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Based on 8 critic reviews provided by
If you've never heard of LCD Soundsystem or cared much for the group's work, Shut Up and Play the Hits still manages to explore the prospects of fame and contemporary rock music's lasting relevance.
Much like the band's self-conscious synth-pop itself, "Shut Up" is initially satiric but ultimately disarming in its emotional resonance.
Murphy has never been a typical rock star, and Shut Up is by no means a conventional rock documentary.
In one of the film's most fascinating moments, Klosterman asks Murphy what his biggest failure was. After uncomfortably dodging the question at first, Murphy admits that the only thing he thinks he might regret is quitting.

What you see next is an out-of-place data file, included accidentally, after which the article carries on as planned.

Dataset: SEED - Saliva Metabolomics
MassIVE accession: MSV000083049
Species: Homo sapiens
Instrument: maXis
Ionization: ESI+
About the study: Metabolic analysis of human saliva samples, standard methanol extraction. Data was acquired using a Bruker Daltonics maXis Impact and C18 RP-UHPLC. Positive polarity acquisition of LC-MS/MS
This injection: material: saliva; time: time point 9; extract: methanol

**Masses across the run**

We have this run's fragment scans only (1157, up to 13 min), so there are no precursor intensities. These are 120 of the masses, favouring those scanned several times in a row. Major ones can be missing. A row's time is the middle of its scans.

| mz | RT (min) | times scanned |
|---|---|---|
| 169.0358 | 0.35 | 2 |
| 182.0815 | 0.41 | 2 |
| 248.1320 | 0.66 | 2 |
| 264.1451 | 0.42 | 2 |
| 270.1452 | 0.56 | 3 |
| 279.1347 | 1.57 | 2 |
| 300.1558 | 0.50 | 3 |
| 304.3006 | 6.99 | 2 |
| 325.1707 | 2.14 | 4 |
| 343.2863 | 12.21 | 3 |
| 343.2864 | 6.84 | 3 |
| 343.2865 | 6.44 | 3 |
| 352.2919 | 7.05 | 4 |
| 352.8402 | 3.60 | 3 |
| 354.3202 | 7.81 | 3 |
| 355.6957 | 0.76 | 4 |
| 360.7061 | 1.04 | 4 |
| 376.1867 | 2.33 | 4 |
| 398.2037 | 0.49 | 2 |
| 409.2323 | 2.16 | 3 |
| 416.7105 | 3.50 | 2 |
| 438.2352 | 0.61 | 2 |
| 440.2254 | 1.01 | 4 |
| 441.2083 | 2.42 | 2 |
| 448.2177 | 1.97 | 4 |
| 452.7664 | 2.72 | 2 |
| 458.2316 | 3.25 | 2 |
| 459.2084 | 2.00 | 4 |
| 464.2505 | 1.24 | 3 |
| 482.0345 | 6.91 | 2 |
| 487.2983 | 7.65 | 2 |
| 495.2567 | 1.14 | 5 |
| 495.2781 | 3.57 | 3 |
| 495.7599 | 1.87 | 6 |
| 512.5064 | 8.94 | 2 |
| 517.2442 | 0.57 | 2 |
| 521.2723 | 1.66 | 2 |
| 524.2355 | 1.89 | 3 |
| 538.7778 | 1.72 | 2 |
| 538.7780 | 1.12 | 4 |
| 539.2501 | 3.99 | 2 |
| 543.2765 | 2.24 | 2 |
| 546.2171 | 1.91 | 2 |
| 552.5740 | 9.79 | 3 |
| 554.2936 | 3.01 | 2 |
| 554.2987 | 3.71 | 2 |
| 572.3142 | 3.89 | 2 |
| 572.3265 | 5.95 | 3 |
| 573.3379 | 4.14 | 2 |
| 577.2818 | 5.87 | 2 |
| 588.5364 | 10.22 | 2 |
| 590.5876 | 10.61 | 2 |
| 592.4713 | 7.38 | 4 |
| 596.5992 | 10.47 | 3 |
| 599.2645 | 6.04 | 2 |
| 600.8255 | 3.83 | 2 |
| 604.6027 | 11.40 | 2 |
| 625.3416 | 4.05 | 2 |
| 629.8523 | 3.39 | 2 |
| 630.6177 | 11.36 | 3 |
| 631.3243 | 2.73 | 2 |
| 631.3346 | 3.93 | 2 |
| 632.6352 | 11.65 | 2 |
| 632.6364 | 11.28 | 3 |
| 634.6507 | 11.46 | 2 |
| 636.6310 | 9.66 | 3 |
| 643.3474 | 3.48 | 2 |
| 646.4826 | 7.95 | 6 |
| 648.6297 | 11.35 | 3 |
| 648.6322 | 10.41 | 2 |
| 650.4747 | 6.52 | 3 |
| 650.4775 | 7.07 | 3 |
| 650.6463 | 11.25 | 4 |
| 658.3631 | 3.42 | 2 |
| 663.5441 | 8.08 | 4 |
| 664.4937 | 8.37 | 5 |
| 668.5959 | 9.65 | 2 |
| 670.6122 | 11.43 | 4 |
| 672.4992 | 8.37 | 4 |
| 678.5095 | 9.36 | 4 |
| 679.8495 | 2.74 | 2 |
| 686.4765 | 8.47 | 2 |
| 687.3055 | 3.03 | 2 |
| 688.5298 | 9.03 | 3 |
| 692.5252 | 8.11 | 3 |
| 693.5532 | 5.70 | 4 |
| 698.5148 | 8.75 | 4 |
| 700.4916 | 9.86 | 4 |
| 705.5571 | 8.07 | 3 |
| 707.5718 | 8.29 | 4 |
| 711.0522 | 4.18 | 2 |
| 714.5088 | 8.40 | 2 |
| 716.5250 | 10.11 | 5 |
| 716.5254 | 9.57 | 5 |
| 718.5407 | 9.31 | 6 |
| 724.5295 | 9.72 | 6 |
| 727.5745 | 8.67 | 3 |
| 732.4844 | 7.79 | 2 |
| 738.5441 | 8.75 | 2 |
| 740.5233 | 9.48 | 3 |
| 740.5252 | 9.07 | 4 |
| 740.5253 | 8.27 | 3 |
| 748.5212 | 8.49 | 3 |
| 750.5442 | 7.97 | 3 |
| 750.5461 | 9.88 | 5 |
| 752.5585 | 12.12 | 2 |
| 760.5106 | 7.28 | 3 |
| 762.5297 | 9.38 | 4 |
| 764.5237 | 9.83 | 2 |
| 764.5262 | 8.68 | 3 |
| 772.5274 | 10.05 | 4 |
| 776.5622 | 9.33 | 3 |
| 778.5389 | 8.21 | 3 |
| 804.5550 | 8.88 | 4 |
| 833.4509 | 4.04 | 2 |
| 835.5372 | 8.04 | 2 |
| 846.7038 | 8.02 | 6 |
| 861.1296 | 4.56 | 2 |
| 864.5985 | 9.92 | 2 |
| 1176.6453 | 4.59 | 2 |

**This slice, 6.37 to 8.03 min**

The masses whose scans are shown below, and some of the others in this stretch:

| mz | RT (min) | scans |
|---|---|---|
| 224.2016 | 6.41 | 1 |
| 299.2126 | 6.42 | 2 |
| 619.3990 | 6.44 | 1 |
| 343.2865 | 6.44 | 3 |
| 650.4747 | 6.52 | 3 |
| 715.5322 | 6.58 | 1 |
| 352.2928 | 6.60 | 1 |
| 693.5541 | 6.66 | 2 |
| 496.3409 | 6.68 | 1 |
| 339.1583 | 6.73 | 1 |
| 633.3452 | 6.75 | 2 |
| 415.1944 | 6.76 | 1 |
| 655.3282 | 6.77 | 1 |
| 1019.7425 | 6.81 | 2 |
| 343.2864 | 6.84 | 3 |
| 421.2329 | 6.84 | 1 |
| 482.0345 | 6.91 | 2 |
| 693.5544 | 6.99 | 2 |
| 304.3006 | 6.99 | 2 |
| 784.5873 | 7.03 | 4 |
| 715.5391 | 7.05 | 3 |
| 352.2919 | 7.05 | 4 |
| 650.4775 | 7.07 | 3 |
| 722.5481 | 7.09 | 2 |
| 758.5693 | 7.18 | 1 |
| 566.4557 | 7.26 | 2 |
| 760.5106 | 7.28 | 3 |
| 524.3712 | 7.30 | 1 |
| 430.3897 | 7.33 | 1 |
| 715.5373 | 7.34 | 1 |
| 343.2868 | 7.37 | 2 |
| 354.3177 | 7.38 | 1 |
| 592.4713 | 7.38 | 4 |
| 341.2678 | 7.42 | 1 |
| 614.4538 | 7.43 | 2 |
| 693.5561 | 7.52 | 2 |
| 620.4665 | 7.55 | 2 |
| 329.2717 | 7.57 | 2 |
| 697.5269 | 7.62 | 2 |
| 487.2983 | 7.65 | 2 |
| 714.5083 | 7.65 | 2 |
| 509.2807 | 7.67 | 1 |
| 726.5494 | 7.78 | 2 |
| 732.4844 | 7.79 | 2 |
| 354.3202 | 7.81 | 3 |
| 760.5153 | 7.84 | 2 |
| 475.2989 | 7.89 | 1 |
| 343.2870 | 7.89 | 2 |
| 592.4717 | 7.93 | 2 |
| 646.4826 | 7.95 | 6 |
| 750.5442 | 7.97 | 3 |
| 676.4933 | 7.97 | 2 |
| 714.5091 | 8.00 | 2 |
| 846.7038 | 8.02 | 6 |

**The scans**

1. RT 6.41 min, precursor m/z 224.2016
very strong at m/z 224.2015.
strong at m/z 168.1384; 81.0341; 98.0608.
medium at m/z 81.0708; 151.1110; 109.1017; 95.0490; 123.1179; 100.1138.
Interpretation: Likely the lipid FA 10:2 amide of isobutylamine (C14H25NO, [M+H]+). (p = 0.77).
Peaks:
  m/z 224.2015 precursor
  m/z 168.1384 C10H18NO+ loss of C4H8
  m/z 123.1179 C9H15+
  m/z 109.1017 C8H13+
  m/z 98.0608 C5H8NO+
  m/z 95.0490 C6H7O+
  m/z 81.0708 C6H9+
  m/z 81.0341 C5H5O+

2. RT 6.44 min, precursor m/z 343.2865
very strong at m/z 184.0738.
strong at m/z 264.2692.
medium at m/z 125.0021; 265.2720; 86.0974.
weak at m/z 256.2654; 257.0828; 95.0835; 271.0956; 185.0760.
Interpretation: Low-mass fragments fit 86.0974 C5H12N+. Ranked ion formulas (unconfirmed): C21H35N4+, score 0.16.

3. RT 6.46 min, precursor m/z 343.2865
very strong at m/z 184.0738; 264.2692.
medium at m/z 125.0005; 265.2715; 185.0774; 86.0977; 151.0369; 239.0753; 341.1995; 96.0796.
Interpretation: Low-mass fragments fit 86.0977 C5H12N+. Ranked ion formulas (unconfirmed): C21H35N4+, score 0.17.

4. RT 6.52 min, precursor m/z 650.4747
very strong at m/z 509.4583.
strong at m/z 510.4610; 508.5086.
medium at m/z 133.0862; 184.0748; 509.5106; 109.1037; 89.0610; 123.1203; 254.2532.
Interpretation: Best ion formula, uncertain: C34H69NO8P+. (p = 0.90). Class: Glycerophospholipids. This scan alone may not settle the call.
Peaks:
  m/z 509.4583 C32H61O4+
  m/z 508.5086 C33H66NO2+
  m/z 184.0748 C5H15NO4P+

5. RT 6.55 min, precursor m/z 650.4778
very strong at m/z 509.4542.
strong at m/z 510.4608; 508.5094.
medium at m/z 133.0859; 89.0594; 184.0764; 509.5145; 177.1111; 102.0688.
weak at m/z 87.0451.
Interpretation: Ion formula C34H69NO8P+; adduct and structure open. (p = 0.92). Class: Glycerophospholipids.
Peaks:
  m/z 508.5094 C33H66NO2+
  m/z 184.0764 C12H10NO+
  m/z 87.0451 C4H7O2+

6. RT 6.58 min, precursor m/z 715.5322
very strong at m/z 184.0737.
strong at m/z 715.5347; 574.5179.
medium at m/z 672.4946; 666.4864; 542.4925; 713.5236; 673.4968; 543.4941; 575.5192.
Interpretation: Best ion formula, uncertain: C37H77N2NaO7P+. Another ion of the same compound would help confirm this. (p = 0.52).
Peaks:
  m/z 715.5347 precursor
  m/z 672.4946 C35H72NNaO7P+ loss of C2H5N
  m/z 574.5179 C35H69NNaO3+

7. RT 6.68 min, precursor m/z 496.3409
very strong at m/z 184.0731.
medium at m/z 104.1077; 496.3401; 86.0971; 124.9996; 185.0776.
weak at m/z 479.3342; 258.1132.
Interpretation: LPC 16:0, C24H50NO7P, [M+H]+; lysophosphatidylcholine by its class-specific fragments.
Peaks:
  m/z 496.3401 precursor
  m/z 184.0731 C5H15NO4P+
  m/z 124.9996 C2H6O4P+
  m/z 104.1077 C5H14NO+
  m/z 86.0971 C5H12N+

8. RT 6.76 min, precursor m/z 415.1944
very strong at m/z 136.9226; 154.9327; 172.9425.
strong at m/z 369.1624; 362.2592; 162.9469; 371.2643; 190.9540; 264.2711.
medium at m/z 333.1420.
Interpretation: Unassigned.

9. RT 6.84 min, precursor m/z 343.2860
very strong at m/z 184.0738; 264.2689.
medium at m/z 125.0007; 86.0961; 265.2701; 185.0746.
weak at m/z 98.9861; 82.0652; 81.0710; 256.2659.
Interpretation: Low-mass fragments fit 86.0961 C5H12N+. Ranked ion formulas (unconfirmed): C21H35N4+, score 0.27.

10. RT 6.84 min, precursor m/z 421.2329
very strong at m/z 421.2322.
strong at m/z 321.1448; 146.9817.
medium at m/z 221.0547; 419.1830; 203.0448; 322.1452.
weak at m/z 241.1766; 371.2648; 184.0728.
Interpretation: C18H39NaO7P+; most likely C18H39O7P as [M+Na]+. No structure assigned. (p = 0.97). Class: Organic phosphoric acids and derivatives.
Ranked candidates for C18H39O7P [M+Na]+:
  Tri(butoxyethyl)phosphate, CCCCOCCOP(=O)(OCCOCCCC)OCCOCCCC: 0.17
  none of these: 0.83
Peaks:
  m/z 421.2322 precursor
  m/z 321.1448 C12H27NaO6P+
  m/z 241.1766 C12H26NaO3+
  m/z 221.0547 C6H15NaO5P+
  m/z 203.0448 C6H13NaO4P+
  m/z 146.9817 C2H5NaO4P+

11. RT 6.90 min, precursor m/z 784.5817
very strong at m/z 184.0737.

Shut Up is intentionally slapdash, with jumbly hand-held cameras and random bursts of feedback. But there's a beguiling sense of quiet to it, too.
The true magnitude of this band no longer existing is felt most strongly in these moments, when Shut Up is at its most uplifting and danceable. It's a party Shut Up And Play The Hits decides to leave far too often.
It's a tricky thing to pull off in a movie-equal parts talk and rock-but in a way, this mix of cerebral and kinetic is just what LCD strove for over the course of its ten-year life.
Slant Magazine
James Murphy never says that his music will sound different after LCD Soundsystem disbands, so why fearfully anticipate a change that we don't even know is coming?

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